Scheme: Royal Society Research Professorship
Organisation: University College London
Dates: Oct 2009-Nov 2011
Summary: All aspects of our mental life depend on the brain. While we normally benefit from its complex functioning, people can also become the tragic victims of its malfunction, as in cases of dementia, say, or following a stroke. Cognitive Neuroscience is the scientific study of how the brain supports the mind, or of how cognitive processes relate to neural processes. My group studies this for humans, in health and disease. We focus mainly but not exclusively on perception. This includes study of crossmodal interplay between our different senses (e.g. how our vision can affect our hearing or touch, and vice-versa). We also study how sensory processing can be modulated by cognitive factors such as attention (e.g. what we are currently looking out or listening for); working memory (e.g. what we are keeping in mind or thinking about); or even reward (e.g. which stimuli are currently of motivational significance, and how our state or emotions affect this).
These topics turn out to be closely related as they all depend on how different parts of the brain influence each other. Early studies of the brain sought to identify separate functions for each part, but new perspectives suggest that studying how the different parts can influence each other is critical. We are developing new methods for studying this noninvasively in the normal or damaged human brain as people carry out particular tasks. Our approach includes combining local brain stimulation with concurrent imaging of the impact on brain activity, not only for the stimulated part of the brain, but also for remote interconnected brain areas that communicate with the targeted site. This research involves not only healthy people, but also neurological patients and other clincal populations, with the basic science leading to possible new interventions and treatments, including efforts to remediate cognitive deficits after brain injury by new forms of targeted brain stimulation; by new learning procedures; and by new drugs.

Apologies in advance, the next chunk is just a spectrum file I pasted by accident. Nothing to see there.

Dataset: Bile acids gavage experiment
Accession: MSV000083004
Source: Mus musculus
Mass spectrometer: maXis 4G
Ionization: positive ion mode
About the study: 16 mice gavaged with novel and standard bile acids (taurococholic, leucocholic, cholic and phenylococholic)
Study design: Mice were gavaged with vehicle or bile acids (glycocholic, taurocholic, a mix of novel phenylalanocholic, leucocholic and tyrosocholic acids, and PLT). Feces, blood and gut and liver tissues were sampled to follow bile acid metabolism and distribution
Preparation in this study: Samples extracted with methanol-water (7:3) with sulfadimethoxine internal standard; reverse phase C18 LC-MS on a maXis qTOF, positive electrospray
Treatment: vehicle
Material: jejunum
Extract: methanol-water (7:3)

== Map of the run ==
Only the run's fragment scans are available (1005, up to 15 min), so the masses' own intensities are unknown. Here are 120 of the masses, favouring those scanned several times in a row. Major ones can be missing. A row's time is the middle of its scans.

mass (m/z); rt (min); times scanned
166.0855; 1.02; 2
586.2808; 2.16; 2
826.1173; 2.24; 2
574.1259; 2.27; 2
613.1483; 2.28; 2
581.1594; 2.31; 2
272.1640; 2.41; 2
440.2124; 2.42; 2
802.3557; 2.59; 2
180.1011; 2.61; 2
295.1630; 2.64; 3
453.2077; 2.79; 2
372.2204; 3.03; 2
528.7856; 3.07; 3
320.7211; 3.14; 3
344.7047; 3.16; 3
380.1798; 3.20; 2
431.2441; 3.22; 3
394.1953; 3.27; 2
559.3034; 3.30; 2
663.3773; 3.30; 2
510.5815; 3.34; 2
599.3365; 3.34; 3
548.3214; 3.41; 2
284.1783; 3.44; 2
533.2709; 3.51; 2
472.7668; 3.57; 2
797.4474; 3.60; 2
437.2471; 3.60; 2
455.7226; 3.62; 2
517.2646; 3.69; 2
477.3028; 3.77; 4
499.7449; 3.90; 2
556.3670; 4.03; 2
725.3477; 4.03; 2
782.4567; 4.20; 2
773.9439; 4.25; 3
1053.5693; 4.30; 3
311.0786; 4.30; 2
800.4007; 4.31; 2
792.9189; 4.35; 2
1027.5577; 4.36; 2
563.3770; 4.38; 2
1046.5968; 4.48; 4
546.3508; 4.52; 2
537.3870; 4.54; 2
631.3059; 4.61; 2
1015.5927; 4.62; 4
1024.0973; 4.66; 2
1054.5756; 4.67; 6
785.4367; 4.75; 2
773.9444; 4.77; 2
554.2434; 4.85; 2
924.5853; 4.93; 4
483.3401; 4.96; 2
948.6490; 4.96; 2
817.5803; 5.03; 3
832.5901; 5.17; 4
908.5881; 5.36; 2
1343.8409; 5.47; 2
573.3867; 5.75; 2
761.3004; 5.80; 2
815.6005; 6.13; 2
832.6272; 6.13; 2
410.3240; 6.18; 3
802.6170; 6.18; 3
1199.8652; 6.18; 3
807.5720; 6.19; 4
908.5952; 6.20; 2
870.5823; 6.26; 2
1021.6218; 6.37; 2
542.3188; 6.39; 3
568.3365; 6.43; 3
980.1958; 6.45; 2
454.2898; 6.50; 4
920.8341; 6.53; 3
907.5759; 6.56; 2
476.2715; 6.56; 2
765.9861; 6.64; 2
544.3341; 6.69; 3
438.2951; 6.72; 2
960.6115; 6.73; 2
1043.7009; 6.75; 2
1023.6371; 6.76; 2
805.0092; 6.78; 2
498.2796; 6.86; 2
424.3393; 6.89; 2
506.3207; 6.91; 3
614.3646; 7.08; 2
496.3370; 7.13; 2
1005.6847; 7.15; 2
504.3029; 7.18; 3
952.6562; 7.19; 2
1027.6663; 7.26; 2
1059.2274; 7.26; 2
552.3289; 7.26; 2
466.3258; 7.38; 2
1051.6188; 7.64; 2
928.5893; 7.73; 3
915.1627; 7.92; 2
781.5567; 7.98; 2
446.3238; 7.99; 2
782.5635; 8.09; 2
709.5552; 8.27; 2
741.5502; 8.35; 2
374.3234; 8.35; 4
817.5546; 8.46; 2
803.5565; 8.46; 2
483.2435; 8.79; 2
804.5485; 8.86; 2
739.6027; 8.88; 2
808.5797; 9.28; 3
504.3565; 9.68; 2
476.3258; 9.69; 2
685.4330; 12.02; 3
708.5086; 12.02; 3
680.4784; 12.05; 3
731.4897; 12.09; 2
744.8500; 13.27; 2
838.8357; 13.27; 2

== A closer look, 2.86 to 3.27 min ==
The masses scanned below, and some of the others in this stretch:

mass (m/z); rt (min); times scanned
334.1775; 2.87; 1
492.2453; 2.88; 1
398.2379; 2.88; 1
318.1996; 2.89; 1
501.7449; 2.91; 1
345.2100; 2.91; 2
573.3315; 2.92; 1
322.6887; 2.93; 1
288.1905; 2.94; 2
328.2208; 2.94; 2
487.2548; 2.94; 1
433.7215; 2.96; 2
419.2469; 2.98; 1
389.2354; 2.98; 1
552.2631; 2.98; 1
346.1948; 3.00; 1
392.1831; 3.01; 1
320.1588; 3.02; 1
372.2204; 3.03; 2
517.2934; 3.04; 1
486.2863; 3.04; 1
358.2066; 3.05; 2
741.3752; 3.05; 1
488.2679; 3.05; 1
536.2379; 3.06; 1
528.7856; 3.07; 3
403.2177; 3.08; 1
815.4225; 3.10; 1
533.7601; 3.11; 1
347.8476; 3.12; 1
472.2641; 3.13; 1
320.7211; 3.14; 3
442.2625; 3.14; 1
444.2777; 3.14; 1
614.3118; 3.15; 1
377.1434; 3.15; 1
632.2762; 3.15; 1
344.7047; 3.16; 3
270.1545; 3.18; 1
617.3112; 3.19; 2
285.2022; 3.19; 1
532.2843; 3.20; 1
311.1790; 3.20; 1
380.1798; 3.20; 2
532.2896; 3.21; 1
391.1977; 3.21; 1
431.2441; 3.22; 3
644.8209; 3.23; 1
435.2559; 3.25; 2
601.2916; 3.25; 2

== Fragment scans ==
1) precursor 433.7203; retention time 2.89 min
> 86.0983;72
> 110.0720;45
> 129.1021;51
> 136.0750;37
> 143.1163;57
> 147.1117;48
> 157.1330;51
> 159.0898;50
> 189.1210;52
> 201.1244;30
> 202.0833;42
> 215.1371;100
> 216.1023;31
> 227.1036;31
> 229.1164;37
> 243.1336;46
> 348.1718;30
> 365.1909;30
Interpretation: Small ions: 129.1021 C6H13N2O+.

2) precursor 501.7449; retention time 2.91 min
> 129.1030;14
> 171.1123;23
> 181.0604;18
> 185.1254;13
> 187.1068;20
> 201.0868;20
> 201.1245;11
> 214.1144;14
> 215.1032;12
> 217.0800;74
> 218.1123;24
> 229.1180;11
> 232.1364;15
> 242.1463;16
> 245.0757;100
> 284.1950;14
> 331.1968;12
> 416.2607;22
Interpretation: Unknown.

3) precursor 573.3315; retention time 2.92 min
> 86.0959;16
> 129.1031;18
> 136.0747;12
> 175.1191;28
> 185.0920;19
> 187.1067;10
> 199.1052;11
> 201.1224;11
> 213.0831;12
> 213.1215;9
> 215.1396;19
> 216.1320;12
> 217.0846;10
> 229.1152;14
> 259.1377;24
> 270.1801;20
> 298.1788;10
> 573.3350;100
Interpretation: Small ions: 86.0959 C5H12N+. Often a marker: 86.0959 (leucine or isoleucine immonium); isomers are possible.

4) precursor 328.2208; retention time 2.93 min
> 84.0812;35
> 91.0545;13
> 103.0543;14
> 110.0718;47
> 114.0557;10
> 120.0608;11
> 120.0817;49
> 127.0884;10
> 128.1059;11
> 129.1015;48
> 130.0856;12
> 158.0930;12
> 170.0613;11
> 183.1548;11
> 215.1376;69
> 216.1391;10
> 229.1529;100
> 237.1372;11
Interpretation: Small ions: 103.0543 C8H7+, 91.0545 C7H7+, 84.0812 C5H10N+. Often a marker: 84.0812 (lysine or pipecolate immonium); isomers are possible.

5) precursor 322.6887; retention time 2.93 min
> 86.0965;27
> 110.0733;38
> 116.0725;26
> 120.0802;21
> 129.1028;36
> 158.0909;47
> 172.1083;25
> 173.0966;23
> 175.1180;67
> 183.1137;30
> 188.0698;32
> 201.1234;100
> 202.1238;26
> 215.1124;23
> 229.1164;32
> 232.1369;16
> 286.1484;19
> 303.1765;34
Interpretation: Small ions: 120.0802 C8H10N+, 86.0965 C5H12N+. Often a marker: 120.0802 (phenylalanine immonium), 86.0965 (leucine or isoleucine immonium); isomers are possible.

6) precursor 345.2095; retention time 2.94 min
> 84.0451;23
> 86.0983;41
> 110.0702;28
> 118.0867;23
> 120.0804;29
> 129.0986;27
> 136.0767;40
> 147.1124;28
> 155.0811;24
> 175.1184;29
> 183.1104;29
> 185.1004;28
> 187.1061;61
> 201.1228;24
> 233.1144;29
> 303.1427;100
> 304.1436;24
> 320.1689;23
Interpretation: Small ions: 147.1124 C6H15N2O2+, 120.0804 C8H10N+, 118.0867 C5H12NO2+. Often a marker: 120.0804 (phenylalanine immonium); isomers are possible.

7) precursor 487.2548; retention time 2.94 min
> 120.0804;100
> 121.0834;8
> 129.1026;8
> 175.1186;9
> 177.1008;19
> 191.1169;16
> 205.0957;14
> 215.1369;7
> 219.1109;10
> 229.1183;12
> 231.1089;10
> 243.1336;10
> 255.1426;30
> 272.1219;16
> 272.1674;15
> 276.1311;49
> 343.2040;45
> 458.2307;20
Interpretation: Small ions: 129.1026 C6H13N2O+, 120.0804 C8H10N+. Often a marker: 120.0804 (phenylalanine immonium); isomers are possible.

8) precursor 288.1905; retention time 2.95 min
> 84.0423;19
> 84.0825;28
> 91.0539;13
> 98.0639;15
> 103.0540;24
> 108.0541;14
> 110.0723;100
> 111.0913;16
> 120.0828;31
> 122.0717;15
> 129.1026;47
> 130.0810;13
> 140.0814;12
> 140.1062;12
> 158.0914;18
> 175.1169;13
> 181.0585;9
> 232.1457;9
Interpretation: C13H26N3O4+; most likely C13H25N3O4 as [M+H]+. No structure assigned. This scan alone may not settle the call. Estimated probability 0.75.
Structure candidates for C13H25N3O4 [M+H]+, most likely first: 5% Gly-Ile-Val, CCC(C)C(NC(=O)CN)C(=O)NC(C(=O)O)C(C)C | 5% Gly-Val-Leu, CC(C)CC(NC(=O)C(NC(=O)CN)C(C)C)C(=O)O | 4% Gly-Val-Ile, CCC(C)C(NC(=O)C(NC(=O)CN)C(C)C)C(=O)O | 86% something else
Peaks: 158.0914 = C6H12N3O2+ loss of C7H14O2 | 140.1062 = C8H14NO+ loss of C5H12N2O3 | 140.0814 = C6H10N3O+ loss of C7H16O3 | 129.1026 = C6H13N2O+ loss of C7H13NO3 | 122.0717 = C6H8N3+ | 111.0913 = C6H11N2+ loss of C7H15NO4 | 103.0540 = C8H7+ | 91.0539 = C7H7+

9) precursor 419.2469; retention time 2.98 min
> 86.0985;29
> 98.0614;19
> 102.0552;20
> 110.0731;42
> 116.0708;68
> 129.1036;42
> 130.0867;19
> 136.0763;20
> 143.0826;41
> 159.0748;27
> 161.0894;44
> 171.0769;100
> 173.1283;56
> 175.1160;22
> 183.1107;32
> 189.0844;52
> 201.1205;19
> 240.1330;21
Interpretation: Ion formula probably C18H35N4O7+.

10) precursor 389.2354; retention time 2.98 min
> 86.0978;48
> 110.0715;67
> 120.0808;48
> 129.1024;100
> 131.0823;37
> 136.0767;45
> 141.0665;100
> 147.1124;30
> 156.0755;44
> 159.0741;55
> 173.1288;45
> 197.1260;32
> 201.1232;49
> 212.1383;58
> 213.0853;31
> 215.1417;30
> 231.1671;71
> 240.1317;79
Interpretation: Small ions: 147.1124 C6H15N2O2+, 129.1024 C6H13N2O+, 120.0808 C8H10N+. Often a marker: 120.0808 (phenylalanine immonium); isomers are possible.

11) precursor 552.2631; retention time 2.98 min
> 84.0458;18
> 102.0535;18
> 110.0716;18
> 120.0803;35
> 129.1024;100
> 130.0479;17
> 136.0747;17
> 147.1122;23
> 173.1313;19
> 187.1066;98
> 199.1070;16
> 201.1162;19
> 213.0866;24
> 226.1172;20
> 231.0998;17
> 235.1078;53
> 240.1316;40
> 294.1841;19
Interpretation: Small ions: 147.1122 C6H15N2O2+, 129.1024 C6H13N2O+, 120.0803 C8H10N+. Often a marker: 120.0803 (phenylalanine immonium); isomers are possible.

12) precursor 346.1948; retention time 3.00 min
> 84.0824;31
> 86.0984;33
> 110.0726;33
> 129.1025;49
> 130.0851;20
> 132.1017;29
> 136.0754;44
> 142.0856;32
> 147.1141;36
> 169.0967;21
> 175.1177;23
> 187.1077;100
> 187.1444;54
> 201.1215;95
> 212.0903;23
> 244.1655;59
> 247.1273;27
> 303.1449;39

Scheme: Leverhulme Trust Senior Research Fellowship
Dates: Oct 2007-Sep 2008
Summary: This project summary is not available for publication.
Scheme: International Incoming Fellowships
Dates: Oct 2006-Sep 2009
Scheme: Wolfson Research Merit Awards
Dates: Aug 2001-Jul 2006